However, compared to the nearing climax of The Great Hunt, the Pattern’s work in The Eye of the World doesn’t seem quite so impressive. Here in Chapter 46, not just multiple people but multiple units of people are being drawn together into a great conflict with little or no knowledge of the others. Nynaeve, Elayne, Egwene, and Min have no idea that Rand and company are in Falme, the Seanchan don’t know about either of them, and the Whitecloaks know very little other than that the Seanchan are invaders that must be faced. I actually feel a little bad for Captain Bornhald and his company; they are in so far over their heads and they don’t even know it. In a few chapters the Dragon Reborn is probably going to show up, and maybe Ba’alzamon too, and then there’s the issue of the damane to worry about. I really wonder what Verin is up to right now, how much she knows of the unfolding events, and what her motivations might be.

But first, let us recap Chapter 46: To Come Out of the Shadow.

[The Web can still be woven many ways, and some of those designs would be disastrous. For you, for the world.]

Series: Reading The Wheel of Time

Unicorn Magic with Realistic Underpinnings: Meredith Ann Pierce’s Birth of the Firebringer

I’ve gone on record as not being a fan of talking-animal fantasies, but I make exceptions. The Silver Brumby is one, and there’s The Horse and His Boy, which for all its problems still has some lovely bits. And now, having missed Meredith Ann Pierce’s Birth of the Firebringer when it was first published, I’m adding another to my very short list of talking-animal stories that I actually enjoyed.

The book is not technically about horses, but close enough. It’s about unicorns. It’s a hero’s journey, with a mysterious prophecy and an ancient evil and a prince’s son who won’t play by the rules.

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Rereading the Vorkosigan Saga: The Flowers of Vashnoi

The Flowers of Vashnoi is the most recent Vorkosigan novella. It is set between Captain Vorpatril’s Alliance and Cryoburn. It’s a short adventure focusing on Ekaterin, with Enrique in a major supporting role. While carrying out a research study on bugs that process radioactive waste, Ekaterin and Enrique find a family of mutants hiding in the contaminated area outside the ruins of Vorkosigan Vashnoi. The Flowers of Vashnoi came out last year in the same week as my birthday, which is irrelevant to any and all readers whose birthday isn’t in the same week as mine, roughly 51/52 of literate humanity, but I mention it anyway because I regard the book as a present. To me. I know Bujold didn’t write it for me, but she wrote it and I’m blogging about it, and here we are.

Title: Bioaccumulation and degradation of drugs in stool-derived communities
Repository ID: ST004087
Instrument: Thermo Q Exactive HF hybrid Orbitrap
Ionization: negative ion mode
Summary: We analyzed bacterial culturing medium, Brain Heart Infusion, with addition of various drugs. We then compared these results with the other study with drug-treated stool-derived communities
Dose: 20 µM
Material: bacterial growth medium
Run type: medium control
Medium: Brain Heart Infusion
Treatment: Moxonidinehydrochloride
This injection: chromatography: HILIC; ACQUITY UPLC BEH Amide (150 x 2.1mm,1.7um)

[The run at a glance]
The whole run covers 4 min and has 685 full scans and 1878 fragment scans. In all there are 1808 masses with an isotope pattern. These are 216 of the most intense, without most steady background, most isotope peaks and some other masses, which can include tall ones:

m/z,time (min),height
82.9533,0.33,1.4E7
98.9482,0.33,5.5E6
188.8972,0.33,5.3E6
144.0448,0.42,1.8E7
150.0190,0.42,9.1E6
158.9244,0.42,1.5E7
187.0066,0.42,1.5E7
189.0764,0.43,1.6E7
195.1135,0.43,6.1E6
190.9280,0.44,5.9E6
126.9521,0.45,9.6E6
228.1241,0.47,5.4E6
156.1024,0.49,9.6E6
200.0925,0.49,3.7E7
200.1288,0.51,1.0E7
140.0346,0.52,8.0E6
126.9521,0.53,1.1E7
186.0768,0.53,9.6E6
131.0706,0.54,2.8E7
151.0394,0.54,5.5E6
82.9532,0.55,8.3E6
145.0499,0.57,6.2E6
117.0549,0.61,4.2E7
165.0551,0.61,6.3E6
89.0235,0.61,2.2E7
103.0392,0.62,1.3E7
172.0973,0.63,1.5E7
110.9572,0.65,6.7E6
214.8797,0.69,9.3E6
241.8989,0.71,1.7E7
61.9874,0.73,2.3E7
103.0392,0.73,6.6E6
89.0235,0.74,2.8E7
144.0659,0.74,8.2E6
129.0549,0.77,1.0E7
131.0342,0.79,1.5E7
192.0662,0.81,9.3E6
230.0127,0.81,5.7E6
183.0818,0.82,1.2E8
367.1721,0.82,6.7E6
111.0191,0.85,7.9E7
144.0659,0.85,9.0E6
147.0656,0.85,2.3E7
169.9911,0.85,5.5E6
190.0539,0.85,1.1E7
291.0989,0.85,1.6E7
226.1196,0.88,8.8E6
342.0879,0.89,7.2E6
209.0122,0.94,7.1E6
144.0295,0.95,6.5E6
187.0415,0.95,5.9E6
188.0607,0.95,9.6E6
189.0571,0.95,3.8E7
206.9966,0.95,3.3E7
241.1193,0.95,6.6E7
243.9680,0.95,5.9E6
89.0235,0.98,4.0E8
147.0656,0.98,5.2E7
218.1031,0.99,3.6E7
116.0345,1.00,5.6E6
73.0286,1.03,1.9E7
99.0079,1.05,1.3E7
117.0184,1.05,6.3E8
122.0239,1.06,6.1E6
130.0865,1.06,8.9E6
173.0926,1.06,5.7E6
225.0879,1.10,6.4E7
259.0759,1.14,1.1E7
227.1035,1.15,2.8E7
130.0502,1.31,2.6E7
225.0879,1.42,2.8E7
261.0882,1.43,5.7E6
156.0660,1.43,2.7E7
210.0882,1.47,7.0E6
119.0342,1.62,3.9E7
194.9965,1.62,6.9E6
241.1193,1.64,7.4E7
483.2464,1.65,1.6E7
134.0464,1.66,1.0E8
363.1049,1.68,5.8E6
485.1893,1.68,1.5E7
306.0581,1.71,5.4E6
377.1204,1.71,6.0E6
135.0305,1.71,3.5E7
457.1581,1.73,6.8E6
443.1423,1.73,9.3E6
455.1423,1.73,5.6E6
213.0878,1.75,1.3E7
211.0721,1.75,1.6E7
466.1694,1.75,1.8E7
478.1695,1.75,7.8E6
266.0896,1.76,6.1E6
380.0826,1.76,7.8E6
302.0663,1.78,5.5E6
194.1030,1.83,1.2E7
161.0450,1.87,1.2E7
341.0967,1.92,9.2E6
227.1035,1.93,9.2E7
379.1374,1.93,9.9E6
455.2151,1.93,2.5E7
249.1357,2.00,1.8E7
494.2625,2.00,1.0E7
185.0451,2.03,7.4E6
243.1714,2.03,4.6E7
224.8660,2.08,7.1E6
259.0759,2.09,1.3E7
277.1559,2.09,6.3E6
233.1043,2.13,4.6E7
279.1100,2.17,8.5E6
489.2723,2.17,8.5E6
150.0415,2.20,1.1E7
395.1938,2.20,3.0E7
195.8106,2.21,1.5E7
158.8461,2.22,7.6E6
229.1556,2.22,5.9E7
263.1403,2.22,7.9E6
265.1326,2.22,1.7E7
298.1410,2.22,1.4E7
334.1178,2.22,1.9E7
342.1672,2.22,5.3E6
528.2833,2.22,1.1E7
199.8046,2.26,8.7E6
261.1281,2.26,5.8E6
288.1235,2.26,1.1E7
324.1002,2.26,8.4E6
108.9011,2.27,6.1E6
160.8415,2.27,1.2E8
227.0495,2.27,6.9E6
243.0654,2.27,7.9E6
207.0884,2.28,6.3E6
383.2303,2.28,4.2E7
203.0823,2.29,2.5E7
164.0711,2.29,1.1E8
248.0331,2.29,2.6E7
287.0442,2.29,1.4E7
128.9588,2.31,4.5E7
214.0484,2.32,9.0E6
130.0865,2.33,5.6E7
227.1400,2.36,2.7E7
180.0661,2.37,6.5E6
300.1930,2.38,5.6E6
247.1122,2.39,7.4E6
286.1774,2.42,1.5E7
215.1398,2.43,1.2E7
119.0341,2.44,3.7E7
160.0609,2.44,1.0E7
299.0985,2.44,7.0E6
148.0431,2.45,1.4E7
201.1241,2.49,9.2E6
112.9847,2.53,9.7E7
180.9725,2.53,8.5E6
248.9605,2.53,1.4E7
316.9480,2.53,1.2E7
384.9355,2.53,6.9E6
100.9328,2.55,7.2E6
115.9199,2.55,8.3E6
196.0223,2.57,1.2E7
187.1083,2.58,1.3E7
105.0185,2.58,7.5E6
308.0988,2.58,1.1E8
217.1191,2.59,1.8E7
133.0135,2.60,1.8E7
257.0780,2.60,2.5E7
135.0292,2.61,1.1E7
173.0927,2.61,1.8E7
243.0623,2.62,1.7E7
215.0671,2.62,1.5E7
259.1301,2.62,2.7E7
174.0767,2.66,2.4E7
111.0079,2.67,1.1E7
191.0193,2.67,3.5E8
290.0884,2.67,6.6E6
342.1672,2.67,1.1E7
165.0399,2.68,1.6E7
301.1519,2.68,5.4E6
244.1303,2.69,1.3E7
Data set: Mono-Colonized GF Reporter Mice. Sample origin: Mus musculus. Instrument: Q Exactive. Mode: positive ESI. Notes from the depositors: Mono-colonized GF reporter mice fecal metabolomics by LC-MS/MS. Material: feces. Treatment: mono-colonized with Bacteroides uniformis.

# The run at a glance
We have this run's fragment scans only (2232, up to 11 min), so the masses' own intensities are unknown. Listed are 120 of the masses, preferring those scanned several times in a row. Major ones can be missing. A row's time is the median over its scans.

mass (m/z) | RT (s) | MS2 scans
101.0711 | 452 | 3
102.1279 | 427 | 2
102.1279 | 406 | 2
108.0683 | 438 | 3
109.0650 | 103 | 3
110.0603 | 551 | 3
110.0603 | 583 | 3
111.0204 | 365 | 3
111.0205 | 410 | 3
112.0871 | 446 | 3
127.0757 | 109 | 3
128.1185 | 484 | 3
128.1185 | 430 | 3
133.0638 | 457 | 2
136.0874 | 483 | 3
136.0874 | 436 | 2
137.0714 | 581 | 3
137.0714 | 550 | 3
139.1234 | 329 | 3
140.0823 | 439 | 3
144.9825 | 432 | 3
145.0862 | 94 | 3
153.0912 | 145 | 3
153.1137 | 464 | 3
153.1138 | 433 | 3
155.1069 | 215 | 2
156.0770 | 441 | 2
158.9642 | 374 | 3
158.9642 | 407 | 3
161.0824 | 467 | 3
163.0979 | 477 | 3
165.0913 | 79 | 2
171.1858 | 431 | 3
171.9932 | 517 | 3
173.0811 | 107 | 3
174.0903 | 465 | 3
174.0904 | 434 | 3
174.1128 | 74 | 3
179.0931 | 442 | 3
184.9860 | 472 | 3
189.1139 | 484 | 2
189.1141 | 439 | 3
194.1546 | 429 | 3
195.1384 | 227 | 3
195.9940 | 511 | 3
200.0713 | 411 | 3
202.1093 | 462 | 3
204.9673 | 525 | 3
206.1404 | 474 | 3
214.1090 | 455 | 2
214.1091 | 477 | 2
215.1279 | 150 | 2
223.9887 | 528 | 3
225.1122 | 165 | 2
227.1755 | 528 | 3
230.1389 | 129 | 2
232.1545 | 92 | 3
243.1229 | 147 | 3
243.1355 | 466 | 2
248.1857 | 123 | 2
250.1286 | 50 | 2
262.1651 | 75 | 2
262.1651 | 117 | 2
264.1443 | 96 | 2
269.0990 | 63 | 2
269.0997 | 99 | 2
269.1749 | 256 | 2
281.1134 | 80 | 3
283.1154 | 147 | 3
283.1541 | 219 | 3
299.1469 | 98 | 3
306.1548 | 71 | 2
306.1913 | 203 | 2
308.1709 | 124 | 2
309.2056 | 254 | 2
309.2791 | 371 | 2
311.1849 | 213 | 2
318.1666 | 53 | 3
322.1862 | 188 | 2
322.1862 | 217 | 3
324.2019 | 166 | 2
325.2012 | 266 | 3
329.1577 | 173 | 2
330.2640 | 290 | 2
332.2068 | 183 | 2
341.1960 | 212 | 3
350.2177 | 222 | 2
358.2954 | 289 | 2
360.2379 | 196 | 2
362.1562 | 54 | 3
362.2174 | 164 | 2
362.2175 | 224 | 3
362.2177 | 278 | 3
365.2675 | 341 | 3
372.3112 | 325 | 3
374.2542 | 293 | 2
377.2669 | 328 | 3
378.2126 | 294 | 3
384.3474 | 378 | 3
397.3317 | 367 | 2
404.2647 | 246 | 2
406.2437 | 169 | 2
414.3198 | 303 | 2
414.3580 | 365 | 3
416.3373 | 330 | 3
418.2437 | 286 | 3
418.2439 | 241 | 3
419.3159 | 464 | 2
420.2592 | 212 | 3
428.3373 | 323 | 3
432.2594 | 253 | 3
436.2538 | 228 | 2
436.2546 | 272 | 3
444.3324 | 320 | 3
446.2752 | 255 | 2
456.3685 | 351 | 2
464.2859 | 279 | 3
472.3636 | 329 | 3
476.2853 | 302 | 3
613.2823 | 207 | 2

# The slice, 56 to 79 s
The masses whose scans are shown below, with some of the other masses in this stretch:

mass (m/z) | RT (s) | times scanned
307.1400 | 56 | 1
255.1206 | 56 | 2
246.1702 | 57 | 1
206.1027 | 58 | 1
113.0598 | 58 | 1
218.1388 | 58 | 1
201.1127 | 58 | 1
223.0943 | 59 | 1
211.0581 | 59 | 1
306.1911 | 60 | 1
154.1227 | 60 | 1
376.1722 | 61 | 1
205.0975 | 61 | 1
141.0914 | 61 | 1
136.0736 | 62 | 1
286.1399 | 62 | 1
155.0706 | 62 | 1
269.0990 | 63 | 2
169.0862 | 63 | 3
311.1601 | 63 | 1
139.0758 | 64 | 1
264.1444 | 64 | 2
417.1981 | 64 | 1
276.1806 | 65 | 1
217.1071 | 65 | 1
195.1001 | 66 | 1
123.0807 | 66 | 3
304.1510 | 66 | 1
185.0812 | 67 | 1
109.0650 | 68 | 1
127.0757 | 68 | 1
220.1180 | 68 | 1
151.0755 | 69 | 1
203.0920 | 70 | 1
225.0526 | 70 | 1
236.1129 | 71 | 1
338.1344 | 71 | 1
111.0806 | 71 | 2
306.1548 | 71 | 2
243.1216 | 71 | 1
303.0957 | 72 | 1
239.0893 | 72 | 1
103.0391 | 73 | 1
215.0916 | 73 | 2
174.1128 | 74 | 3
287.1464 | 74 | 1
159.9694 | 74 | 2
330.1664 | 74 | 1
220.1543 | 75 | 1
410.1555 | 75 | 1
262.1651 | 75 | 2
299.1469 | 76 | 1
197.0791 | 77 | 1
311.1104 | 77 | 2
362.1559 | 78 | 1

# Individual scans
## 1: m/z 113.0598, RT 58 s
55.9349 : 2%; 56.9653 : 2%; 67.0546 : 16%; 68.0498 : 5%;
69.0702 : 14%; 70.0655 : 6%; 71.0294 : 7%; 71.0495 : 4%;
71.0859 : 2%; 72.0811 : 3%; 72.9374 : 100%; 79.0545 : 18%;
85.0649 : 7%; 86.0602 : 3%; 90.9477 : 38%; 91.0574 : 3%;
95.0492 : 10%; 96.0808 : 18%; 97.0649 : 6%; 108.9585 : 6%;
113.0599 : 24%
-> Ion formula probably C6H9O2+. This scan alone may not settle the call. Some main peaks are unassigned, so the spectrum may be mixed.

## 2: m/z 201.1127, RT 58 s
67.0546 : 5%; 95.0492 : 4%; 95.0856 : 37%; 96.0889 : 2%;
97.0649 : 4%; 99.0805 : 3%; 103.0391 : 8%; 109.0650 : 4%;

And because of that, it feels a little weird to be blogging about this book. You’re not supposed to dissect presents. You’re supposed to say thank you and be properly grateful and carry your present off to read and appreciate. I did all of those things. I love it and I appreciate it, and I’m also a little skeptical about it.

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Series: Rereading the Vorkosigan Saga

Meet Murderbot in Chapter One of Martha Wells’ All Systems Red

“As a heartless killing machine, I was a complete failure.”

We’re pleased to encore the first chapter of Martha Wells’ award-winning novella All Systems Red, the first entry in the bestselling science fiction series, The Murderbot Diaries. One of our favorite books of 2018, All Systems Red is now available in hardcover from Tor.com Publishing!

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Did We ALL Write a Book About Space Elevators? (And Other Coincidences in Science Fiction)

An author has an epiphany, spots a story idea nobody ever had before, writes it in the white heat of inspiration, sends it off and gets a cheque in the mail. All is as it should be. At least, that is, until they discover someone else had the exact same idea at exactly the same time. Or worse—the other person’s version saw print first.

One of the more remarkable examples of this type of unfortunate concurrence occurred in 1979. Working on opposite sides of the planet in an era long before everyone had email, Charles Sheffield and Arthur C. Clarke wrote novels about…well, let me just quote Mr. Clarke’s open letter, which was reprinted at the end of Sheffield’s book…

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You Don’t Need to Understand Magic: The Gathering to Fully Enjoy Brandon Sanderson’s Children of the Nameless